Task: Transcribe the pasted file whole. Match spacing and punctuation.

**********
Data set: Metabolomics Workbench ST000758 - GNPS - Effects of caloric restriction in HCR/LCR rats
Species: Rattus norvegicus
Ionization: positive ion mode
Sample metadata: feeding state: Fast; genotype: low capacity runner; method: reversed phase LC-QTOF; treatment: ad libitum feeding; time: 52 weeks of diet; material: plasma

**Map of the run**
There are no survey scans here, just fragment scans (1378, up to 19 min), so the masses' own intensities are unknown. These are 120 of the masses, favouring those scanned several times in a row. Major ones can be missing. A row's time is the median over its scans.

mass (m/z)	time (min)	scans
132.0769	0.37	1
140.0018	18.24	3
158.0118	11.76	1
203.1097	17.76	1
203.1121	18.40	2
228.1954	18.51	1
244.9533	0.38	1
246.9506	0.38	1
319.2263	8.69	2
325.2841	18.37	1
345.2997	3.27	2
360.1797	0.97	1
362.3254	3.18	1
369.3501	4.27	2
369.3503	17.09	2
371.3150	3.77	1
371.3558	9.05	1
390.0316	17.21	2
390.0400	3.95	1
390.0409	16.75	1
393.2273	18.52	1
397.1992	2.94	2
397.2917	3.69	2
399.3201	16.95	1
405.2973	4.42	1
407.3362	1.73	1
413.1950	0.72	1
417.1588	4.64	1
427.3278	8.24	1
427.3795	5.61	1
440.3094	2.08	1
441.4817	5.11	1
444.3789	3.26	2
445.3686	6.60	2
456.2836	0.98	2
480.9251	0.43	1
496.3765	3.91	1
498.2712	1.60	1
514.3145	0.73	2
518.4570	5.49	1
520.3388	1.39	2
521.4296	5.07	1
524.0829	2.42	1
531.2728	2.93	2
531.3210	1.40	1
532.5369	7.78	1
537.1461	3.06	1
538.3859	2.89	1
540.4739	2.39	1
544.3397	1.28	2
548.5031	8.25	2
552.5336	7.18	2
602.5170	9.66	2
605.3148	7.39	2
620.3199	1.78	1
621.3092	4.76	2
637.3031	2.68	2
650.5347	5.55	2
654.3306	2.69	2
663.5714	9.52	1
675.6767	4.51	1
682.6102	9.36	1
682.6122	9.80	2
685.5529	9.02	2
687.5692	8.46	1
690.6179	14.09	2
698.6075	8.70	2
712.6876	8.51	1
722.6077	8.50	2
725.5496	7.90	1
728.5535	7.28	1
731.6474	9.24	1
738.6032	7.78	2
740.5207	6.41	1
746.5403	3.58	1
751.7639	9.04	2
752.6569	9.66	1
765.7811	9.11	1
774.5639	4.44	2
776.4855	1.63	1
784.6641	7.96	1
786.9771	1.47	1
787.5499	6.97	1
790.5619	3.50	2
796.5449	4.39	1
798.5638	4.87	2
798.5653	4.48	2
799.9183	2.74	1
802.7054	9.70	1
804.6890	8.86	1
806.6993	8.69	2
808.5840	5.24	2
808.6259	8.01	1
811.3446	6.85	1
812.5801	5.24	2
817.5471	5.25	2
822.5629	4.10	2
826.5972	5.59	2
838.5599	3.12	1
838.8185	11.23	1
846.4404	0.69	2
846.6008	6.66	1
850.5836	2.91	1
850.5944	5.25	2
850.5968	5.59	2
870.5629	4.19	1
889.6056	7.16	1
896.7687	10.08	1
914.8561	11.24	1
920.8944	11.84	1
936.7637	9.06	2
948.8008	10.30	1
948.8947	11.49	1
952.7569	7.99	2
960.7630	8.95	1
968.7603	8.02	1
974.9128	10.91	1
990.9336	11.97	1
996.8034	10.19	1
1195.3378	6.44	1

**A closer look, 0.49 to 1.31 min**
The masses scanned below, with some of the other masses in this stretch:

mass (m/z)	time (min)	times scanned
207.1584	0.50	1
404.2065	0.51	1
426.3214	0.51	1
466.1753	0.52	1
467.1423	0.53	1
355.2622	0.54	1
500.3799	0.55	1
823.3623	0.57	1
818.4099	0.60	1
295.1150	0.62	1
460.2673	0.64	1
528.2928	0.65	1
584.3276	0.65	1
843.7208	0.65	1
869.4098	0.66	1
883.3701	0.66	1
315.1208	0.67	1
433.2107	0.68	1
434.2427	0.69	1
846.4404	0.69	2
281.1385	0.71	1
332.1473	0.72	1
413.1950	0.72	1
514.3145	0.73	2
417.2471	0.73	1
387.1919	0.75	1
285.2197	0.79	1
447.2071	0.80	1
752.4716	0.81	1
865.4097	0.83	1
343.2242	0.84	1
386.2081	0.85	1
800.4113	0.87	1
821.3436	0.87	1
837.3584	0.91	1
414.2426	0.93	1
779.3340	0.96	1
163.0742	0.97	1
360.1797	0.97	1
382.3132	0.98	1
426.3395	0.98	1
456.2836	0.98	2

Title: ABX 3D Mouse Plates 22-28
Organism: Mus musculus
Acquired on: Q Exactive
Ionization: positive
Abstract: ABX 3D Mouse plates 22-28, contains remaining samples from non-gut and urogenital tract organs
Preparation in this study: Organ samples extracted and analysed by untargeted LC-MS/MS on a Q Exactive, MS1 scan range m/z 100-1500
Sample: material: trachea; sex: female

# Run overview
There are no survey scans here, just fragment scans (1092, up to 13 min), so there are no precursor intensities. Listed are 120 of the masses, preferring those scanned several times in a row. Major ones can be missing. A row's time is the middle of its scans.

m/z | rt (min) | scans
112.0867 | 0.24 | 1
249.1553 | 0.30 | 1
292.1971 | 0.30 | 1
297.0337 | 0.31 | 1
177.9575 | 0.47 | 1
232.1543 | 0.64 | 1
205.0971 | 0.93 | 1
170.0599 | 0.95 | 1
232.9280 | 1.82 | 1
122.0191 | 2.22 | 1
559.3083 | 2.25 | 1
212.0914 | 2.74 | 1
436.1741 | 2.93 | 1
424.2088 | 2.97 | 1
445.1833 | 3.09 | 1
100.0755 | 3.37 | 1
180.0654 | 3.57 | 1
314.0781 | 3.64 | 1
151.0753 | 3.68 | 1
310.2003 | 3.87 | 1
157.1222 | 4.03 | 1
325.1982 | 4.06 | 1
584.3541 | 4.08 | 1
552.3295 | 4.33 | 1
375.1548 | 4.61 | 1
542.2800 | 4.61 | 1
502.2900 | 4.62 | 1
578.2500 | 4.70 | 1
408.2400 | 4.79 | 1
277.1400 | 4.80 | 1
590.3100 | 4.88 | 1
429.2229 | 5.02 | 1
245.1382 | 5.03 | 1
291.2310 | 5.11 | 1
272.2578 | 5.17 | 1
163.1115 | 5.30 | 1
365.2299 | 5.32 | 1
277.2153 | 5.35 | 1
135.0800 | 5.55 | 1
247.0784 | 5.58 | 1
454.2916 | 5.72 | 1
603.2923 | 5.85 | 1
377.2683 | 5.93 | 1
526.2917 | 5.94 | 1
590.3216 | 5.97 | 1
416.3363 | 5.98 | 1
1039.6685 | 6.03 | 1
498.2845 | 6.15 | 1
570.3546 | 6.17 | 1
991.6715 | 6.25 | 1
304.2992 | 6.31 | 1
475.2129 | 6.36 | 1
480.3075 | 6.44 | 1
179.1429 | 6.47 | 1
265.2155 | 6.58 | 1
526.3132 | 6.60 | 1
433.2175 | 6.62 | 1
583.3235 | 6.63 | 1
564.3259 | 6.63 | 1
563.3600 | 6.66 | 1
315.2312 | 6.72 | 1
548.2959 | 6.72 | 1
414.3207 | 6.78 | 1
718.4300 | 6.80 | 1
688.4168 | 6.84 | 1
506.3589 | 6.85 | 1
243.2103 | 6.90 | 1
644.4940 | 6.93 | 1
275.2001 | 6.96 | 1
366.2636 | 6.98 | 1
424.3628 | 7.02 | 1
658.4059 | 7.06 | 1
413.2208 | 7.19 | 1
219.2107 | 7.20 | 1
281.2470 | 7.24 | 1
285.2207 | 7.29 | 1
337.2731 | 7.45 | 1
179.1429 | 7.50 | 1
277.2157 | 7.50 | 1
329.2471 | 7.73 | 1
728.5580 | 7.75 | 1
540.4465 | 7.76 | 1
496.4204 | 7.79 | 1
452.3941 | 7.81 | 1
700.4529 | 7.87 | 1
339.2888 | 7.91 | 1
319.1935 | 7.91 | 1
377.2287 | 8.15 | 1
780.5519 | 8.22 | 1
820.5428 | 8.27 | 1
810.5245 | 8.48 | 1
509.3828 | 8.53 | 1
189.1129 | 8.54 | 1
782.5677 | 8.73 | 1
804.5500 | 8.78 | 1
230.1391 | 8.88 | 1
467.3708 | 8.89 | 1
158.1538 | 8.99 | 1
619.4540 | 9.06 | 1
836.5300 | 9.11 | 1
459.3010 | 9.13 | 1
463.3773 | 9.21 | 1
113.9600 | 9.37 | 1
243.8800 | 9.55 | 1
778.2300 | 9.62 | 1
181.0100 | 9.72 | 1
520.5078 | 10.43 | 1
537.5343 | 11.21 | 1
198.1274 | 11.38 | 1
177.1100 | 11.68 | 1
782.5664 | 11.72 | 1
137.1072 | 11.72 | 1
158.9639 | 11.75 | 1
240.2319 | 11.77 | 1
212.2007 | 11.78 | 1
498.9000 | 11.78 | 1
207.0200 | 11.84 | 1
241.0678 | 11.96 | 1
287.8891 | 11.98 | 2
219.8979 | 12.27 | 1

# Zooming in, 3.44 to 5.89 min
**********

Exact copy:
Data set: Metabolomics Workbench ST000758 - GNPS - Effects of caloric restriction in HCR/LCR rats
Species: Rattus norvegicus
Ionization: positive ion mode
Sample metadata: feeding state: Fast; genotype: low capacity runner; method: reversed phase LC-QTOF; treatment: ad libitum feeding; time: 52 weeks of diet; material: plasma

**Map of the run**
There are no survey scans here, just fragment scans (1378, up to 19 min), so the masses' own intensities are unknown. These are 120 of the masses, favouring those scanned several times in a row. Major ones can be missing. A row's time is the median over its scans.

mass (m/z)	time (min)	scans
132.0769	0.37	1
140.0018	18.24	3
158.0118	11.76	1
203.1097	17.76	1
203.1121	18.40	2
228.1954	18.51	1
244.9533	0.38	1
246.9506	0.38	1
319.2263	8.69	2
325.2841	18.37	1
345.2997	3.27	2
360.1797	0.97	1
362.3254	3.18	1
369.3501	4.27	2
369.3503	17.09	2
371.3150	3.77	1
371.3558	9.05	1
390.0316	17.21	2
390.0400	3.95	1
390.0409	16.75	1
393.2273	18.52	1
397.1992	2.94	2
397.2917	3.69	2
399.3201	16.95	1
405.2973	4.42	1
407.3362	1.73	1
413.1950	0.72	1
417.1588	4.64	1
427.3278	8.24	1
427.3795	5.61	1
440.3094	2.08	1
441.4817	5.11	1
444.3789	3.26	2
445.3686	6.60	2
456.2836	0.98	2
480.9251	0.43	1
496.3765	3.91	1
498.2712	1.60	1
514.3145	0.73	2
518.4570	5.49	1
520.3388	1.39	2
521.4296	5.07	1
524.0829	2.42	1
531.2728	2.93	2
531.3210	1.40	1
532.5369	7.78	1
537.1461	3.06	1
538.3859	2.89	1
540.4739	2.39	1
544.3397	1.28	2
548.5031	8.25	2
552.5336	7.18	2
602.5170	9.66	2
605.3148	7.39	2
620.3199	1.78	1
621.3092	4.76	2
637.3031	2.68	2
650.5347	5.55	2
654.3306	2.69	2
663.5714	9.52	1
675.6767	4.51	1
682.6102	9.36	1
682.6122	9.80	2
685.5529	9.02	2
687.5692	8.46	1
690.6179	14.09	2
698.6075	8.70	2
712.6876	8.51	1
722.6077	8.50	2
725.5496	7.90	1
728.5535	7.28	1
731.6474	9.24	1
738.6032	7.78	2
740.5207	6.41	1
746.5403	3.58	1
751.7639	9.04	2
752.6569	9.66	1
765.7811	9.11	1
774.5639	4.44	2
776.4855	1.63	1
784.6641	7.96	1
786.9771	1.47	1
787.5499	6.97	1
790.5619	3.50	2
796.5449	4.39	1
798.5638	4.87	2
798.5653	4.48	2
799.9183	2.74	1
802.7054	9.70	1
804.6890	8.86	1
806.6993	8.69	2
808.5840	5.24	2
808.6259	8.01	1
811.3446	6.85	1
812.5801	5.24	2
817.5471	5.25	2
822.5629	4.10	2
826.5972	5.59	2
838.5599	3.12	1
838.8185	11.23	1
846.4404	0.69	2
846.6008	6.66	1
850.5836	2.91	1
850.5944	5.25	2
850.5968	5.59	2
870.5629	4.19	1
889.6056	7.16	1
896.7687	10.08	1
914.8561	11.24	1
920.8944	11.84	1
936.7637	9.06	2
948.8008	10.30	1
948.8947	11.49	1
952.7569	7.99	2
960.7630	8.95	1
968.7603	8.02	1
974.9128	10.91	1
990.9336	11.97	1
996.8034	10.19	1
1195.3378	6.44	1

**A closer look, 0.49 to 1.31 min**
The masses scanned below, with some of the other masses in this stretch:

mass (m/z)	time (min)	times scanned
207.1584	0.50	1
404.2065	0.51	1
426.3214	0.51	1
466.1753	0.52	1
467.1423	0.53	1
355.2622	0.54	1
500.3799	0.55	1
823.3623	0.57	1
818.4099	0.60	1
295.1150	0.62	1
460.2673	0.64	1
528.2928	0.65	1
584.3276	0.65	1
843.7208	0.65	1
869.4098	0.66	1
883.3701	0.66	1
315.1208	0.67	1
433.2107	0.68	1
434.2427	0.69	1
846.4404	0.69	2
281.1385	0.71	1
332.1473	0.72	1
413.1950	0.72	1
514.3145	0.73	2
417.2471	0.73	1
387.1919	0.75	1
285.2197	0.79	1
447.2071	0.80	1
752.4716	0.81	1
865.4097	0.83	1
343.2242	0.84	1
386.2081	0.85	1
800.4113	0.87	1
821.3436	0.87	1
837.3584	0.91	1
414.2426	0.93	1
779.3340	0.96	1
163.0742	0.97	1
360.1797	0.97	1
382.3132	0.98	1
426.3395	0.98	1
456.2836	0.98	2

Title: ABX 3D Mouse Plates 22-28
Organism: Mus musculus
Acquired on: Q Exactive
Ionization: positive
Abstract: ABX 3D Mouse plates 22-28, contains remaining samples from non-gut and urogenital tract organs
Preparation in this study: Organ samples extracted and analysed by untargeted LC-MS/MS on a Q Exactive, MS1 scan range m/z 100-1500
Sample: material: trachea; sex: female

# Run overview
There are no survey scans here, just fragment scans (1092, up to 13 min), so there are no precursor intensities. Listed are 120 of the masses, preferring those scanned several times in a row. Major ones can be missing. A row's time is the middle of its scans.

m/z | rt (min) | scans
112.0867 | 0.24 | 1
249.1553 | 0.30 | 1
292.1971 | 0.30 | 1
297.0337 | 0.31 | 1
177.9575 | 0.47 | 1
232.1543 | 0.64 | 1
205.0971 | 0.93 | 1
170.0599 | 0.95 | 1
232.9280 | 1.82 | 1
122.0191 | 2.22 | 1
559.3083 | 2.25 | 1
212.0914 | 2.74 | 1
436.1741 | 2.93 | 1
424.2088 | 2.97 | 1
445.1833 | 3.09 | 1
100.0755 | 3.37 | 1
180.0654 | 3.57 | 1
314.0781 | 3.64 | 1
151.0753 | 3.68 | 1
310.2003 | 3.87 | 1
157.1222 | 4.03 | 1
325.1982 | 4.06 | 1
584.3541 | 4.08 | 1
552.3295 | 4.33 | 1
375.1548 | 4.61 | 1
542.2800 | 4.61 | 1
502.2900 | 4.62 | 1
578.2500 | 4.70 | 1
408.2400 | 4.79 | 1
277.1400 | 4.80 | 1
590.3100 | 4.88 | 1
429.2229 | 5.02 | 1
245.1382 | 5.03 | 1
291.2310 | 5.11 | 1
272.2578 | 5.17 | 1
163.1115 | 5.30 | 1
365.2299 | 5.32 | 1
277.2153 | 5.35 | 1
135.0800 | 5.55 | 1
247.0784 | 5.58 | 1
454.2916 | 5.72 | 1
603.2923 | 5.85 | 1
377.2683 | 5.93 | 1
526.2917 | 5.94 | 1
590.3216 | 5.97 | 1
416.3363 | 5.98 | 1
1039.6685 | 6.03 | 1
498.2845 | 6.15 | 1
570.3546 | 6.17 | 1
991.6715 | 6.25 | 1
304.2992 | 6.31 | 1
475.2129 | 6.36 | 1
480.3075 | 6.44 | 1
179.1429 | 6.47 | 1
265.2155 | 6.58 | 1
526.3132 | 6.60 | 1
433.2175 | 6.62 | 1
583.3235 | 6.63 | 1
564.3259 | 6.63 | 1
563.3600 | 6.66 | 1
315.2312 | 6.72 | 1
548.2959 | 6.72 | 1
414.3207 | 6.78 | 1
718.4300 | 6.80 | 1
688.4168 | 6.84 | 1
506.3589 | 6.85 | 1
243.2103 | 6.90 | 1
644.4940 | 6.93 | 1
275.2001 | 6.96 | 1
366.2636 | 6.98 | 1
424.3628 | 7.02 | 1
658.4059 | 7.06 | 1
413.2208 | 7.19 | 1
219.2107 | 7.20 | 1
281.2470 | 7.24 | 1
285.2207 | 7.29 | 1
337.2731 | 7.45 | 1
179.1429 | 7.50 | 1
277.2157 | 7.50 | 1
329.2471 | 7.73 | 1
728.5580 | 7.75 | 1
540.4465 | 7.76 | 1
496.4204 | 7.79 | 1
452.3941 | 7.81 | 1
700.4529 | 7.87 | 1
339.2888 | 7.91 | 1
319.1935 | 7.91 | 1
377.2287 | 8.15 | 1
780.5519 | 8.22 | 1
820.5428 | 8.27 | 1
810.5245 | 8.48 | 1
509.3828 | 8.53 | 1
189.1129 | 8.54 | 1
782.5677 | 8.73 | 1
804.5500 | 8.78 | 1
230.1391 | 8.88 | 1
467.3708 | 8.89 | 1
158.1538 | 8.99 | 1
619.4540 | 9.06 | 1
836.5300 | 9.11 | 1
459.3010 | 9.13 | 1
463.3773 | 9.21 | 1
113.9600 | 9.37 | 1
243.8800 | 9.55 | 1
778.2300 | 9.62 | 1
181.0100 | 9.72 | 1
520.5078 | 10.43 | 1
537.5343 | 11.21 | 1
198.1274 | 11.38 | 1
177.1100 | 11.68 | 1
782.5664 | 11.72 | 1
137.1072 | 11.72 | 1
158.9639 | 11.75 | 1
240.2319 | 11.77 | 1
212.2007 | 11.78 | 1
498.9000 | 11.78 | 1
207.0200 | 11.84 | 1
241.0678 | 11.96 | 1
287.8891 | 11.98 | 2
219.8979 | 12.27 | 1

# Zooming in, 3.44 to 5.89 min